Friday, 9 March 2012

Lee Friedlander- Self Portraits (inside, outside)

The series of vintage photographs taken by Friedlander in the 1960s and published in Self Portrait is widely considered to be his best work. The artist appears in the composition of all these photographs. In some he is seen reflected in mirrors and windows, while in others his shadow is projected, for example, onto the back of a woman in the street or truncated on a chair in a shop window where it joins the reflection of his feet. In others Friedlander angles the camera to include his feet or turns it back on himself from arm's length. Friedlander is pushing the boundaries of self portraits and the street genre.



Friedlander once called his subject "the American social landscape", a place that, in his pictures, comes across as both everyday and oddly chaotic. Sometimes, as with the series in which his own reflection is caught in shop windows, or his shadow on pavements and walls, he seemed to be playing with, or sending up, the conventions of "good photography". Likewise, when he employs strange angles or shoots through windscreens or uses car mirrors to frame a photograph within a photograph, all of which can disorientate the viewer.
At other times, when he turned his attention to, say, public monuments and statues, he captured a makeshift America that was so ordinary as to be drab. There is humour aplenty in his photographs, but it is knowing, at times almost cynical. One of his most famous photographs is of his own shadow falling on the back of a blonde woman in a fur coat, an image that says much about the often predatory nature of street photography. It is, I guess, a self-portrait of a kind, albeit a metaphorical one.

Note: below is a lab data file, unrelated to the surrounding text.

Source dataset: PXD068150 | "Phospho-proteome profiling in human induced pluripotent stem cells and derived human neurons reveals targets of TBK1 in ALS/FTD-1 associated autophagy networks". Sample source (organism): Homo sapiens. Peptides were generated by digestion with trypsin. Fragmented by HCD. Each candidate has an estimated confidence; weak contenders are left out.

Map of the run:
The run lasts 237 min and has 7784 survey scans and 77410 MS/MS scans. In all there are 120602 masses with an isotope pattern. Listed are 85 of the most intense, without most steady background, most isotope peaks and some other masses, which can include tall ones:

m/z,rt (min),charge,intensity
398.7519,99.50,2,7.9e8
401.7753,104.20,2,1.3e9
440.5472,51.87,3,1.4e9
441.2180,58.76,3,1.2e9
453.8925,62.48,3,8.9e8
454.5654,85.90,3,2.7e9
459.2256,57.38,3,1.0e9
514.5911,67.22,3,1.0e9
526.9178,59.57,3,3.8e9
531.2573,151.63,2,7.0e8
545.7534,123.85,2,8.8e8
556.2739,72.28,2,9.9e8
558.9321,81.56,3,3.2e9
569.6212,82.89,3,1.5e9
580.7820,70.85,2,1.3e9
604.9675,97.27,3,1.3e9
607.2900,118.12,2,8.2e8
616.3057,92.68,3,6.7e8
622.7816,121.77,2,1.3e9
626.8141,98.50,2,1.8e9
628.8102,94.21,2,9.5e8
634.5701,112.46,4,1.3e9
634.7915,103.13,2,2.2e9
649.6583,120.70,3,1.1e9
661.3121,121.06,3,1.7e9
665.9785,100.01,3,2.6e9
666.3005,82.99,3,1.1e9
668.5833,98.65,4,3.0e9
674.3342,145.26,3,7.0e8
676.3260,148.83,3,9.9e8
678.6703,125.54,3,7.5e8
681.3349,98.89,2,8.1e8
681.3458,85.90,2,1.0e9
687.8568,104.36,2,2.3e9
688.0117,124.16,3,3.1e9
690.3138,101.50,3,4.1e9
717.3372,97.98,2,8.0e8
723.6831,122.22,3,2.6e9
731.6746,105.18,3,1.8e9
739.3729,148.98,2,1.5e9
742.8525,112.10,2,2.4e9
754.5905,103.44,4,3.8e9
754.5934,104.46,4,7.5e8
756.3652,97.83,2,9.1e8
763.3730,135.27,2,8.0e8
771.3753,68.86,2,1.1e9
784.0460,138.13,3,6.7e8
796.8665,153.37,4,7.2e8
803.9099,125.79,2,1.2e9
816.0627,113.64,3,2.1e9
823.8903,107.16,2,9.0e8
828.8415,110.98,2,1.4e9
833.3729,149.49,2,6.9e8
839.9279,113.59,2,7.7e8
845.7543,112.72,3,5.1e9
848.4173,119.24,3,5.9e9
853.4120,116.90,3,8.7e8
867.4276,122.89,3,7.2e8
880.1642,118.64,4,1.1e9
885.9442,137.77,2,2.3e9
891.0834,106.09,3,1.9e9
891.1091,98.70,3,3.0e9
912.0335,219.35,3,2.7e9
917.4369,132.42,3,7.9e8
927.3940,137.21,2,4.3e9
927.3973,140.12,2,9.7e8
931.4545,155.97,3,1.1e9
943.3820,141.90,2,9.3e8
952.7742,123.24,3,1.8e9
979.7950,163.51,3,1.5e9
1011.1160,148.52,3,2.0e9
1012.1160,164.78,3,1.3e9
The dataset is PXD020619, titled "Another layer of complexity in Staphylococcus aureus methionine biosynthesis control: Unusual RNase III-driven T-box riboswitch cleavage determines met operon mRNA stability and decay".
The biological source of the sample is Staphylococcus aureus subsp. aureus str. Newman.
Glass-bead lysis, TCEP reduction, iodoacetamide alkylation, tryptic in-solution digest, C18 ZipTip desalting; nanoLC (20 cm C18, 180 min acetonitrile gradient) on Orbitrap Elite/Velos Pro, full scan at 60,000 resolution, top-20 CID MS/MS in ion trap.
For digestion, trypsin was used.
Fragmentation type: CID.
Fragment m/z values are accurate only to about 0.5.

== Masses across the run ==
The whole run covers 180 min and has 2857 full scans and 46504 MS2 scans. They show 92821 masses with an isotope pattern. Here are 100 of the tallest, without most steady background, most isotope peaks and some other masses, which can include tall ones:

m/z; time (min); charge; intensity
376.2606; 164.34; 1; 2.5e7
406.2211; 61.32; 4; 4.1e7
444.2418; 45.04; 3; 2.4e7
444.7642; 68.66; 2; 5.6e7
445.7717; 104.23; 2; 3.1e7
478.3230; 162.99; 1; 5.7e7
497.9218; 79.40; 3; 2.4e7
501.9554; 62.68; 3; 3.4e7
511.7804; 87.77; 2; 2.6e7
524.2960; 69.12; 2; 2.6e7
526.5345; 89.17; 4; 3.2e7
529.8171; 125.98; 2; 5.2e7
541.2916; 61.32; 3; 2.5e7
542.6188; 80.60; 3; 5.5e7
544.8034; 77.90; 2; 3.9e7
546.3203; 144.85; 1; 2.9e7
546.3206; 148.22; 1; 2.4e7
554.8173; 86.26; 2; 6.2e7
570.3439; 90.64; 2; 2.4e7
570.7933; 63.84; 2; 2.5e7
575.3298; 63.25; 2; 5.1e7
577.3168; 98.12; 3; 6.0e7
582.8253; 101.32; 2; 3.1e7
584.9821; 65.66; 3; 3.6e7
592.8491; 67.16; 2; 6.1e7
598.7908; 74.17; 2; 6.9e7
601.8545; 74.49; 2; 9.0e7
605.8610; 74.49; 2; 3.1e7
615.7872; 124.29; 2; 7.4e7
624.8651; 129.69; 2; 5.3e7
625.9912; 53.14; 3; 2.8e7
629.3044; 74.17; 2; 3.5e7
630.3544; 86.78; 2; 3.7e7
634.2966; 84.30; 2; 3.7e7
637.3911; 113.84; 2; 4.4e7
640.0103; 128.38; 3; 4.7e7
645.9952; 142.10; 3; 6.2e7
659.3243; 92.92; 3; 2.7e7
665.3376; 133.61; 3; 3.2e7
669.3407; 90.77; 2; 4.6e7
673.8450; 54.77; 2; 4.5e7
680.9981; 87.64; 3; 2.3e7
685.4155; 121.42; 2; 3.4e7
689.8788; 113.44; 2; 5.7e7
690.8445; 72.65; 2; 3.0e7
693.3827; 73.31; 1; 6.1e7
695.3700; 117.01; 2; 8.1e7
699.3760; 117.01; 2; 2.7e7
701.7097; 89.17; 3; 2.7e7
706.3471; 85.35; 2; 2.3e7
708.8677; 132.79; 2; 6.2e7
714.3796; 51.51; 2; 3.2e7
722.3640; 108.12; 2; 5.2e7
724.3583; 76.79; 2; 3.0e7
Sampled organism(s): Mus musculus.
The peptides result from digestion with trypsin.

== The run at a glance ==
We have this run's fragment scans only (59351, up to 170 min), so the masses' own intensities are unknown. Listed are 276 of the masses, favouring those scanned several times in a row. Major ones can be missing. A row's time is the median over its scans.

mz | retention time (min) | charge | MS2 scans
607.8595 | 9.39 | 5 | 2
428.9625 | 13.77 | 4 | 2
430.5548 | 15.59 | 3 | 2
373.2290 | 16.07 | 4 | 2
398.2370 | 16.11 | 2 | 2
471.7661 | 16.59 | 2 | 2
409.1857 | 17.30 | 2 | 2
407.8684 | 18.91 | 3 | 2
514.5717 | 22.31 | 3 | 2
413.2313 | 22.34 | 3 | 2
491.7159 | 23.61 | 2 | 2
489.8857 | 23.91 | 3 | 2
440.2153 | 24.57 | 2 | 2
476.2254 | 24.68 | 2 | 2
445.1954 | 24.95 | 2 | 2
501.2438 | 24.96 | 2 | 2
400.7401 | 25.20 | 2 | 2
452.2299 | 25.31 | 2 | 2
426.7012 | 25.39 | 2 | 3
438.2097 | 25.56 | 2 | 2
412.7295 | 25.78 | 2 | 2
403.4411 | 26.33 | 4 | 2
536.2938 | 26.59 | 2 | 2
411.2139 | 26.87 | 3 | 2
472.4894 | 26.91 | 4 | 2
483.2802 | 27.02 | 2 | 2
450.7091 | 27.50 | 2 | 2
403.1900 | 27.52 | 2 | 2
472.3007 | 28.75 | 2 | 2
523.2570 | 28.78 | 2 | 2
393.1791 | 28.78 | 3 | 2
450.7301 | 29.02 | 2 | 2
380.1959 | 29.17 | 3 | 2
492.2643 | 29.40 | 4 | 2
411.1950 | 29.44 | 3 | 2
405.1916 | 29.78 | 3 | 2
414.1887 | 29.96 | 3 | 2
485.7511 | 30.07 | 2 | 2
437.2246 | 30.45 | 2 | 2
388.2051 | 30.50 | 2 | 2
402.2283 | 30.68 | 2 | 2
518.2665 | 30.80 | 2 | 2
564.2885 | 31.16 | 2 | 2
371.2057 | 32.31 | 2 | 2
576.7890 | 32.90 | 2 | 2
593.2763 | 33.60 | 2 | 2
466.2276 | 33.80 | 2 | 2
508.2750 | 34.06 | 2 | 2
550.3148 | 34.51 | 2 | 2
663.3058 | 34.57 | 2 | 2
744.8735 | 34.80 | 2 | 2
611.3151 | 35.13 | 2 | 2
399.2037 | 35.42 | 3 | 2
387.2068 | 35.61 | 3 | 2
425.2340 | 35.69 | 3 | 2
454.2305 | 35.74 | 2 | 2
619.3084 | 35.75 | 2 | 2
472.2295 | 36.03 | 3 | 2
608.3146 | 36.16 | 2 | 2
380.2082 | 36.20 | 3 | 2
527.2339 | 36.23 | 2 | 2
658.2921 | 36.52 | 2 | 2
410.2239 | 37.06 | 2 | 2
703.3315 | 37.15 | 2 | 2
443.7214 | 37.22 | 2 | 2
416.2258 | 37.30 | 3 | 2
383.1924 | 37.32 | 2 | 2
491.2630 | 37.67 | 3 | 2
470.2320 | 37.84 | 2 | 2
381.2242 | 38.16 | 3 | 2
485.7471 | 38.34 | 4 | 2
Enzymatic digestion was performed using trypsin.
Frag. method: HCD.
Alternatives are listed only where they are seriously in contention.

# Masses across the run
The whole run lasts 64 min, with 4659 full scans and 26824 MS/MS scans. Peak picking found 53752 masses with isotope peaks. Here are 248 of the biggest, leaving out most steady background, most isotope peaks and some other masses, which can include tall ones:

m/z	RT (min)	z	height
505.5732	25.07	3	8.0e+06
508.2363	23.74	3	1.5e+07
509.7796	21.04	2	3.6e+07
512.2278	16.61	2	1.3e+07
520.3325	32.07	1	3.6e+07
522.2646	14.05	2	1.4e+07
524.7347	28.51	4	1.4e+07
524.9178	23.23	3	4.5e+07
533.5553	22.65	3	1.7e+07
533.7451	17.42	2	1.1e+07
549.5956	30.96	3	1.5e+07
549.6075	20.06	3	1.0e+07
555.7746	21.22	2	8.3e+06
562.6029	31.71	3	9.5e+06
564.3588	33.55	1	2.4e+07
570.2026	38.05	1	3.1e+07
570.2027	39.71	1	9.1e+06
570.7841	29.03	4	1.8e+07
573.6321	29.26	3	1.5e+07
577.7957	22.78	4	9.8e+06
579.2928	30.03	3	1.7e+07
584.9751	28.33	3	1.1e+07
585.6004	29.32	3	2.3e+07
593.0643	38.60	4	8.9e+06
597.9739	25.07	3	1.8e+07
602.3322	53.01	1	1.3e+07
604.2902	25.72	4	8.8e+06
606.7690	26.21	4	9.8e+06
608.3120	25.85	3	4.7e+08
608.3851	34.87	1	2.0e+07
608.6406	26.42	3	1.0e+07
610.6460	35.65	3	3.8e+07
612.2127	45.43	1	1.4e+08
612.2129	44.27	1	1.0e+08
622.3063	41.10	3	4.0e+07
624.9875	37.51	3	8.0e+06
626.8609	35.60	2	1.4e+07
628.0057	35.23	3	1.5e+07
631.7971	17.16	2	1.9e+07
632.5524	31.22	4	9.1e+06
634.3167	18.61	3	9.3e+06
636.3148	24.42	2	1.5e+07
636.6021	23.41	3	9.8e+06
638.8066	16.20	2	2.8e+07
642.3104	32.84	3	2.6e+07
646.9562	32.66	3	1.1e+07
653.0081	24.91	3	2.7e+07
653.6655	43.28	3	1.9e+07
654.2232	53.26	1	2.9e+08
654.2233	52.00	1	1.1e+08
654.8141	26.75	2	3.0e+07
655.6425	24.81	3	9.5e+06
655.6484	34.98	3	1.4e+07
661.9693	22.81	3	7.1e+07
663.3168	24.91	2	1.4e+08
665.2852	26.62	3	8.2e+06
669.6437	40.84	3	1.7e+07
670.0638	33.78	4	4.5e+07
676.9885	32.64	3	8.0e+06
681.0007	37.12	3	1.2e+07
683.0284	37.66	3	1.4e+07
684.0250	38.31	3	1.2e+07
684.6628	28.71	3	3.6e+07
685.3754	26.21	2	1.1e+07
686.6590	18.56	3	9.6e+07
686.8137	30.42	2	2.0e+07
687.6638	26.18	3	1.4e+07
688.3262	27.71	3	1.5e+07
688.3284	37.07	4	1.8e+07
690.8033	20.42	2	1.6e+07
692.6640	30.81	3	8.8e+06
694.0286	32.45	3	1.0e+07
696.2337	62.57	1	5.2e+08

The interesting aspect of looking back at his work in todays cultural environment is it is all about the self. Even when documenting locations or monuments the self is always in consideration. This reflects the demise of community and togetherness and the selfish motives of modern day life.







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